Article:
We recognize the dampened swings of the quotients around thevalue of 1.618 (or 0.618, respectively) in Fibonaccis series by eitherhigher or lower numbers in the Elliott wave principle, which was pop-ularized by Ralph Nelson Elliott as the rule of alternation. And wepresent the trading tools that we developed for exploration of the magicof PHI to the largest extent possible. Humans subconsciously seek thedivine proportion, which is nothing but a constant and timeless striv-ing to create a comfortable standard of living.


    For usand, hopefully, for our readers as wellit remains remark-able how many constant values can be calculated using Fibonaccis se-quence, and how the individual figures that form the sequence recurin so many variations. However, it cannot be stressed strongly enoughthat this is not just a numbers game; it is the most important mathe-matical representation of natural phenomena ever discovered. Thefollowing illustrations depict some interesting applications of thismathematical sequence.

    We have subdivided our observations into two sections. First,we deal brief ly with the Fibonacci ratio and its presence in natural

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    phenomena and in architecture. Then we brief ly describe how math-ematics, physics, and astronomy make use of the Fibonacci ratio.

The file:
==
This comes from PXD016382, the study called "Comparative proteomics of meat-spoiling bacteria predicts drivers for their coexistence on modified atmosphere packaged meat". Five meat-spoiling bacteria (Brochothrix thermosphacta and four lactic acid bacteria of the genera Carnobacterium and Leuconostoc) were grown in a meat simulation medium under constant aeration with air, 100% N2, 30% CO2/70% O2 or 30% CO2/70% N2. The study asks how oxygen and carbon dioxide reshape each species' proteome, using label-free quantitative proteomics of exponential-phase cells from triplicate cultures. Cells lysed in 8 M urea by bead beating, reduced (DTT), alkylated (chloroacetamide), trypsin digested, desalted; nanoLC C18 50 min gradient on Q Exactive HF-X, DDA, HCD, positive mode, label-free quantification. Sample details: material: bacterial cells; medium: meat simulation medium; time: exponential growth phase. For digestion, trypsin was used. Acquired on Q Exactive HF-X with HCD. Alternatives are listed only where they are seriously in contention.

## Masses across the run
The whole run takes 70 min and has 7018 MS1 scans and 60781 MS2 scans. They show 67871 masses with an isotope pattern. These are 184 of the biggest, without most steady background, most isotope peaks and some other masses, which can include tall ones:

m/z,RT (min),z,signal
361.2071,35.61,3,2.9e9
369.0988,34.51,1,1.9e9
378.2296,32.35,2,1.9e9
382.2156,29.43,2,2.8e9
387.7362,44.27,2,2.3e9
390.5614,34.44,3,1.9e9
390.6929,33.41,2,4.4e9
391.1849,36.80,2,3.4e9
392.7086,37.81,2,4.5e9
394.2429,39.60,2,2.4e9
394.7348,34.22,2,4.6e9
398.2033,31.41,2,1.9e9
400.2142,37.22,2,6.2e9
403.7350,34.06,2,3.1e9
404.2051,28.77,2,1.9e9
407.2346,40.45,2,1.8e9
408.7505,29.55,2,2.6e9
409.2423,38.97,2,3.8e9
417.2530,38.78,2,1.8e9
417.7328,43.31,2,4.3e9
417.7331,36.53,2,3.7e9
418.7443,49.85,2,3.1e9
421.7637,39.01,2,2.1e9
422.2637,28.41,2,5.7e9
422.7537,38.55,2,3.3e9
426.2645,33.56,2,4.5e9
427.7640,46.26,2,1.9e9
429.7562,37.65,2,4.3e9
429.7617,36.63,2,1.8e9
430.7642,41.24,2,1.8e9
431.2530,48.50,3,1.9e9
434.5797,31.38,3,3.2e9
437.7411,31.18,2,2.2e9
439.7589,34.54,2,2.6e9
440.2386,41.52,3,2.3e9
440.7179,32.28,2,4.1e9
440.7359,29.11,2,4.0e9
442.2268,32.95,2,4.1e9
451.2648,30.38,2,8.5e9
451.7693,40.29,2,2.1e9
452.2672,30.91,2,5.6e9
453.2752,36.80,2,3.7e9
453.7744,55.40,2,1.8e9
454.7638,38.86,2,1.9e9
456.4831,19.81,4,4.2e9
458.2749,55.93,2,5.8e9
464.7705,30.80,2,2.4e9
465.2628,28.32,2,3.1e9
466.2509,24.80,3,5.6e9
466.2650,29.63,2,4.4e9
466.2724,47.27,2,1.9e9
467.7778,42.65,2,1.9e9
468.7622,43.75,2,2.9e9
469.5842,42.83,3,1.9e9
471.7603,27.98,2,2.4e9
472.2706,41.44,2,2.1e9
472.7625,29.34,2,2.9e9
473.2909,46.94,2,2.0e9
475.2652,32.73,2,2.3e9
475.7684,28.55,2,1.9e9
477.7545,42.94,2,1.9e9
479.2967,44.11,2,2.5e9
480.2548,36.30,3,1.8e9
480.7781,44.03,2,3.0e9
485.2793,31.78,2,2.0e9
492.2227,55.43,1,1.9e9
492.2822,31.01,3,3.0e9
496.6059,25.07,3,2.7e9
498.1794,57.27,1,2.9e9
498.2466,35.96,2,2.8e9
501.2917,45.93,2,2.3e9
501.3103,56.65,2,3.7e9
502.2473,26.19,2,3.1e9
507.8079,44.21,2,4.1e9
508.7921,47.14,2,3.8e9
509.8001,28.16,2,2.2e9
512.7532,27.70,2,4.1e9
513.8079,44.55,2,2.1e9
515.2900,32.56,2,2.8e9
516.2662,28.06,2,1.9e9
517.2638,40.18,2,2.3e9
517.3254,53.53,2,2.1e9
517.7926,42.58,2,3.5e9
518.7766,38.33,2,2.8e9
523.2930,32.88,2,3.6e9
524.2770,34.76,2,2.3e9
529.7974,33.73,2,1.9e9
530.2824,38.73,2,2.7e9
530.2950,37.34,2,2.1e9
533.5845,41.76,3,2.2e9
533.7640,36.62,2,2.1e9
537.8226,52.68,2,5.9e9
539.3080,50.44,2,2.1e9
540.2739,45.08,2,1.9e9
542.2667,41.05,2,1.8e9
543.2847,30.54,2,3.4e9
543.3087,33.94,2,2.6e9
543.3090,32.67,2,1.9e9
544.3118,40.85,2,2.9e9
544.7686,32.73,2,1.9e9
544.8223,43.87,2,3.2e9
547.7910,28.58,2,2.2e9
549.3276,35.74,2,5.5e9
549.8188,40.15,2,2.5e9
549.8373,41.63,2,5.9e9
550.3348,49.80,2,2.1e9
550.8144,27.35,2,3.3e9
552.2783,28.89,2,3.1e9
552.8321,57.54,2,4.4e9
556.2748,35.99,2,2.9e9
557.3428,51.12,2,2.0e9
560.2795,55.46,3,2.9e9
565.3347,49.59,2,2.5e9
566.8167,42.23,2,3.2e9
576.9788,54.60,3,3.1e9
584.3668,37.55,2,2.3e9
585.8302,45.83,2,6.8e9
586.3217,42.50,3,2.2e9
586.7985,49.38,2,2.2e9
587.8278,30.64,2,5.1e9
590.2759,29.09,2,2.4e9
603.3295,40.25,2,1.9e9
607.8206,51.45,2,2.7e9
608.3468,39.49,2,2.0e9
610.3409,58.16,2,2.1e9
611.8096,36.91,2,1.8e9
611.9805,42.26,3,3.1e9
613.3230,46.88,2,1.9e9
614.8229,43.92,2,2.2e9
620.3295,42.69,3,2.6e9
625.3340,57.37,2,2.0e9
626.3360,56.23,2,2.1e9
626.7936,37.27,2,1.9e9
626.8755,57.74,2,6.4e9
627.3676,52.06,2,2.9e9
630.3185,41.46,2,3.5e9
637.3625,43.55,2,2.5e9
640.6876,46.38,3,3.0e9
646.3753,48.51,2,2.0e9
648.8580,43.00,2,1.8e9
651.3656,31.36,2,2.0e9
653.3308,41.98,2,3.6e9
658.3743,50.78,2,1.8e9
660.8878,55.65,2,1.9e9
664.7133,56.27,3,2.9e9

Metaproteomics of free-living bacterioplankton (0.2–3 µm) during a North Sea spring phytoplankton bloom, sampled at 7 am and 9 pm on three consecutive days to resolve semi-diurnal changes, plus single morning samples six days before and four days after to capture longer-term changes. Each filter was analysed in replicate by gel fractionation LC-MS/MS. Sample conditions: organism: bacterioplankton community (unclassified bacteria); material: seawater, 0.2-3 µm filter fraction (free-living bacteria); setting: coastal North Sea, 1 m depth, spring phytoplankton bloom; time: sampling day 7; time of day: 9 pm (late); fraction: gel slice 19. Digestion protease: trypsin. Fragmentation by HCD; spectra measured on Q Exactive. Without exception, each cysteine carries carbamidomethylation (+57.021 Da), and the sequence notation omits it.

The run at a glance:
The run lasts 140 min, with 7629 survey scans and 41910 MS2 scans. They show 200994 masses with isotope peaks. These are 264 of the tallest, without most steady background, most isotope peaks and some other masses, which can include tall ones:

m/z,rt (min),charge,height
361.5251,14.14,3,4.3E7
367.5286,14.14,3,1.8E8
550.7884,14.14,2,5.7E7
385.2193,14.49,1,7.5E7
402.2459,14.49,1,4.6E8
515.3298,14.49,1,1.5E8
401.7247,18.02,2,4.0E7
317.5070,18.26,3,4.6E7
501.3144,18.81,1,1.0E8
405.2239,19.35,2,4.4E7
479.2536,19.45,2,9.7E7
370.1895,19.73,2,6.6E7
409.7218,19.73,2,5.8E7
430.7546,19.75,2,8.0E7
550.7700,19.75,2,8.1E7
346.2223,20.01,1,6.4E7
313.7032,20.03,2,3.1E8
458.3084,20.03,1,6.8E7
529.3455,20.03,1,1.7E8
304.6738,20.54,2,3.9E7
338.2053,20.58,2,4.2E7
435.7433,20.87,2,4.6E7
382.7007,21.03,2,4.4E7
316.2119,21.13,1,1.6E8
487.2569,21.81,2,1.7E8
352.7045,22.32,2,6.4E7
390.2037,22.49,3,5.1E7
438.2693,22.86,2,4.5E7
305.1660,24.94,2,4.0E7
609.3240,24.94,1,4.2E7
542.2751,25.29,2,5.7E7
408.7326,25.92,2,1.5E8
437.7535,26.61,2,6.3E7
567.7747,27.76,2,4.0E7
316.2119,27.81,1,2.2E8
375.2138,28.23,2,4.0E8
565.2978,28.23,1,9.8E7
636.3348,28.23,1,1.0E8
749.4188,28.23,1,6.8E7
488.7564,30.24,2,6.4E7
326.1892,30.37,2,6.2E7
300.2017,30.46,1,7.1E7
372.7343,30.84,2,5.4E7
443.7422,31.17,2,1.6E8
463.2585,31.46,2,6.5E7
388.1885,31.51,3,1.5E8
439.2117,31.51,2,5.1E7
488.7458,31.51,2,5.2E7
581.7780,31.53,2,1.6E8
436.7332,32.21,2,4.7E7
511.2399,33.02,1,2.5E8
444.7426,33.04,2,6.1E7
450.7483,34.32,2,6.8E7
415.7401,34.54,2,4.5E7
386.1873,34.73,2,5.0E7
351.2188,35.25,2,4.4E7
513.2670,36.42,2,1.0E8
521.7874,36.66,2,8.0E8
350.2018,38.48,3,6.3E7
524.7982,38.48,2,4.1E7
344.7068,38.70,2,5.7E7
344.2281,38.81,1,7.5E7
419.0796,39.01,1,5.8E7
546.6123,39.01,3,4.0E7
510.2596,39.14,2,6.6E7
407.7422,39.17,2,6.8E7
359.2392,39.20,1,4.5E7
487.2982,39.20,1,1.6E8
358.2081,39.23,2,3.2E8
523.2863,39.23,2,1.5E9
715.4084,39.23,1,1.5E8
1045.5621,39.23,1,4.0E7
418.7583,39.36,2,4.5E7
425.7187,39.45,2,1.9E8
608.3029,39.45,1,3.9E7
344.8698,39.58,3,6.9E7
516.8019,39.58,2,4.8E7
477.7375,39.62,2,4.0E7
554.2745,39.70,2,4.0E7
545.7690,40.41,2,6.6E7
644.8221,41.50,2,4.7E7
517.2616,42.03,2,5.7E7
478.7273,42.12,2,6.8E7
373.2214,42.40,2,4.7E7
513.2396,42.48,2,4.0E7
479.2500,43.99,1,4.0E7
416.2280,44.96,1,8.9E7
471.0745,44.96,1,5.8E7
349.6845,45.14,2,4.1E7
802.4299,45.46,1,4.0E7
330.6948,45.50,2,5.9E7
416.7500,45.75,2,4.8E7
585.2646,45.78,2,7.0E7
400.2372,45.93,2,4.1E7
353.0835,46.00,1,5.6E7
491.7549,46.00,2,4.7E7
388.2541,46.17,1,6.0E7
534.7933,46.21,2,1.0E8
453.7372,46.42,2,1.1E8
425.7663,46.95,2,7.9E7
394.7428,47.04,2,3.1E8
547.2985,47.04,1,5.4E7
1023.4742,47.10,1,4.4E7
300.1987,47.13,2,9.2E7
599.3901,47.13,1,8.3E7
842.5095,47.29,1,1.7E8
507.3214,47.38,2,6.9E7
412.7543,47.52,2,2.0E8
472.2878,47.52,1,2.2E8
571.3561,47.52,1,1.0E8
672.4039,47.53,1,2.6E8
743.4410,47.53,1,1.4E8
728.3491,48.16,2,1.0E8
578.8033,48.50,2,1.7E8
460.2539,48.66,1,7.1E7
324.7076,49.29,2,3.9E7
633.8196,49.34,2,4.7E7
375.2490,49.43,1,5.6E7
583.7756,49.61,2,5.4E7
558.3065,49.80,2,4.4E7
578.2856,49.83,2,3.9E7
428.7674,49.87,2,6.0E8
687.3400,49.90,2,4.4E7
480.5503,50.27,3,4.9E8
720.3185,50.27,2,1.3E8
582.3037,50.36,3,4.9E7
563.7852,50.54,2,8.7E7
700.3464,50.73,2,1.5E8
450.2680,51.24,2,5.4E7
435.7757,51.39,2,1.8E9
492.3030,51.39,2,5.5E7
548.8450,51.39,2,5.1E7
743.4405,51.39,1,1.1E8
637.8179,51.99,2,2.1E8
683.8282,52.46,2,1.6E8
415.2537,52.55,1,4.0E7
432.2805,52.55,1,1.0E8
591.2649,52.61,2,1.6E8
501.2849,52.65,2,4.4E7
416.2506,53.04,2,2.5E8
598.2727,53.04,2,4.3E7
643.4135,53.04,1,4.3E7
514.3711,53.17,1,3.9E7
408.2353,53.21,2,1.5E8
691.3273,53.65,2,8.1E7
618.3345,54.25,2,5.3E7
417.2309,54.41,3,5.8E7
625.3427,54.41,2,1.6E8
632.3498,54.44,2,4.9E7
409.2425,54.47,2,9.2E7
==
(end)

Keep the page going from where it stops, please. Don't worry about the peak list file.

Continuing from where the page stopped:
The Fibonacci Ratio in Nature

    To appreciate the great relevance of the Fibonacci ratio as a naturalconstant, one need only look at the beauty of nature that surrounds us.The development of plants in nature is a perfect example of the gen-eral relevance of the Fibonacci ratio and the underlying Fibonaccisummation series. Fibonacci numbers can be found in the number ofaxils on the stem of every growing plant, as well as in the number of petals.

    We can easily figure out member numbers of the Fibonacci sum-mation series in plant life (so-called golden numbers) if we count thepetals of certain common f lowersfor example, the iris with 3 petals,the primrose with 5 petals, the ragwort with 13 petals, the daisy with34 petals, and the Michaelmas daisy with 55 (and 89) petals. We mustquestion: Is this pattern accidental or have we identified a particularnatural law?

    An ideal example is found in the stems and f lowers of the sneeze-wort (Figure 1.1). Every new branch of sneezewort springs from theaxil, and more branches grow from a new branch. Adding the old andthe new branches together, a Fibonacci number is found in each hori-zontal plane.

    Figure 1.1 Fibonacci numbers found in the flowers of the sneezewort.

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    When analyzing world markets and developing trading strate-gies, we look for structures or chart patterns that have been prof-itable in the past (according to historical data) and therefore shallhave a probability of continued success in the future. In the Fi-bonacci ratio PHI, we propose to have found such a structure or gen-eral pattern.

    The Fibonacci ratio PHI is an irrational f igure. We will neverknow its exact value to the last digit. Because the error margin ap-proximating the Fibonacci ratio PHI gets smaller as the numbers ofthe Fibonacci summation series become higher, we consider 8 thesmallest of all the numbers of the Fibonacci summation series thatcan be meaningfully applied to market analysis (calculating the sam-ple quotients of 13 8 = 1.625 and 21 13 = 1.615, compared withPHI = 1.618).

    At different times and on different continents, peo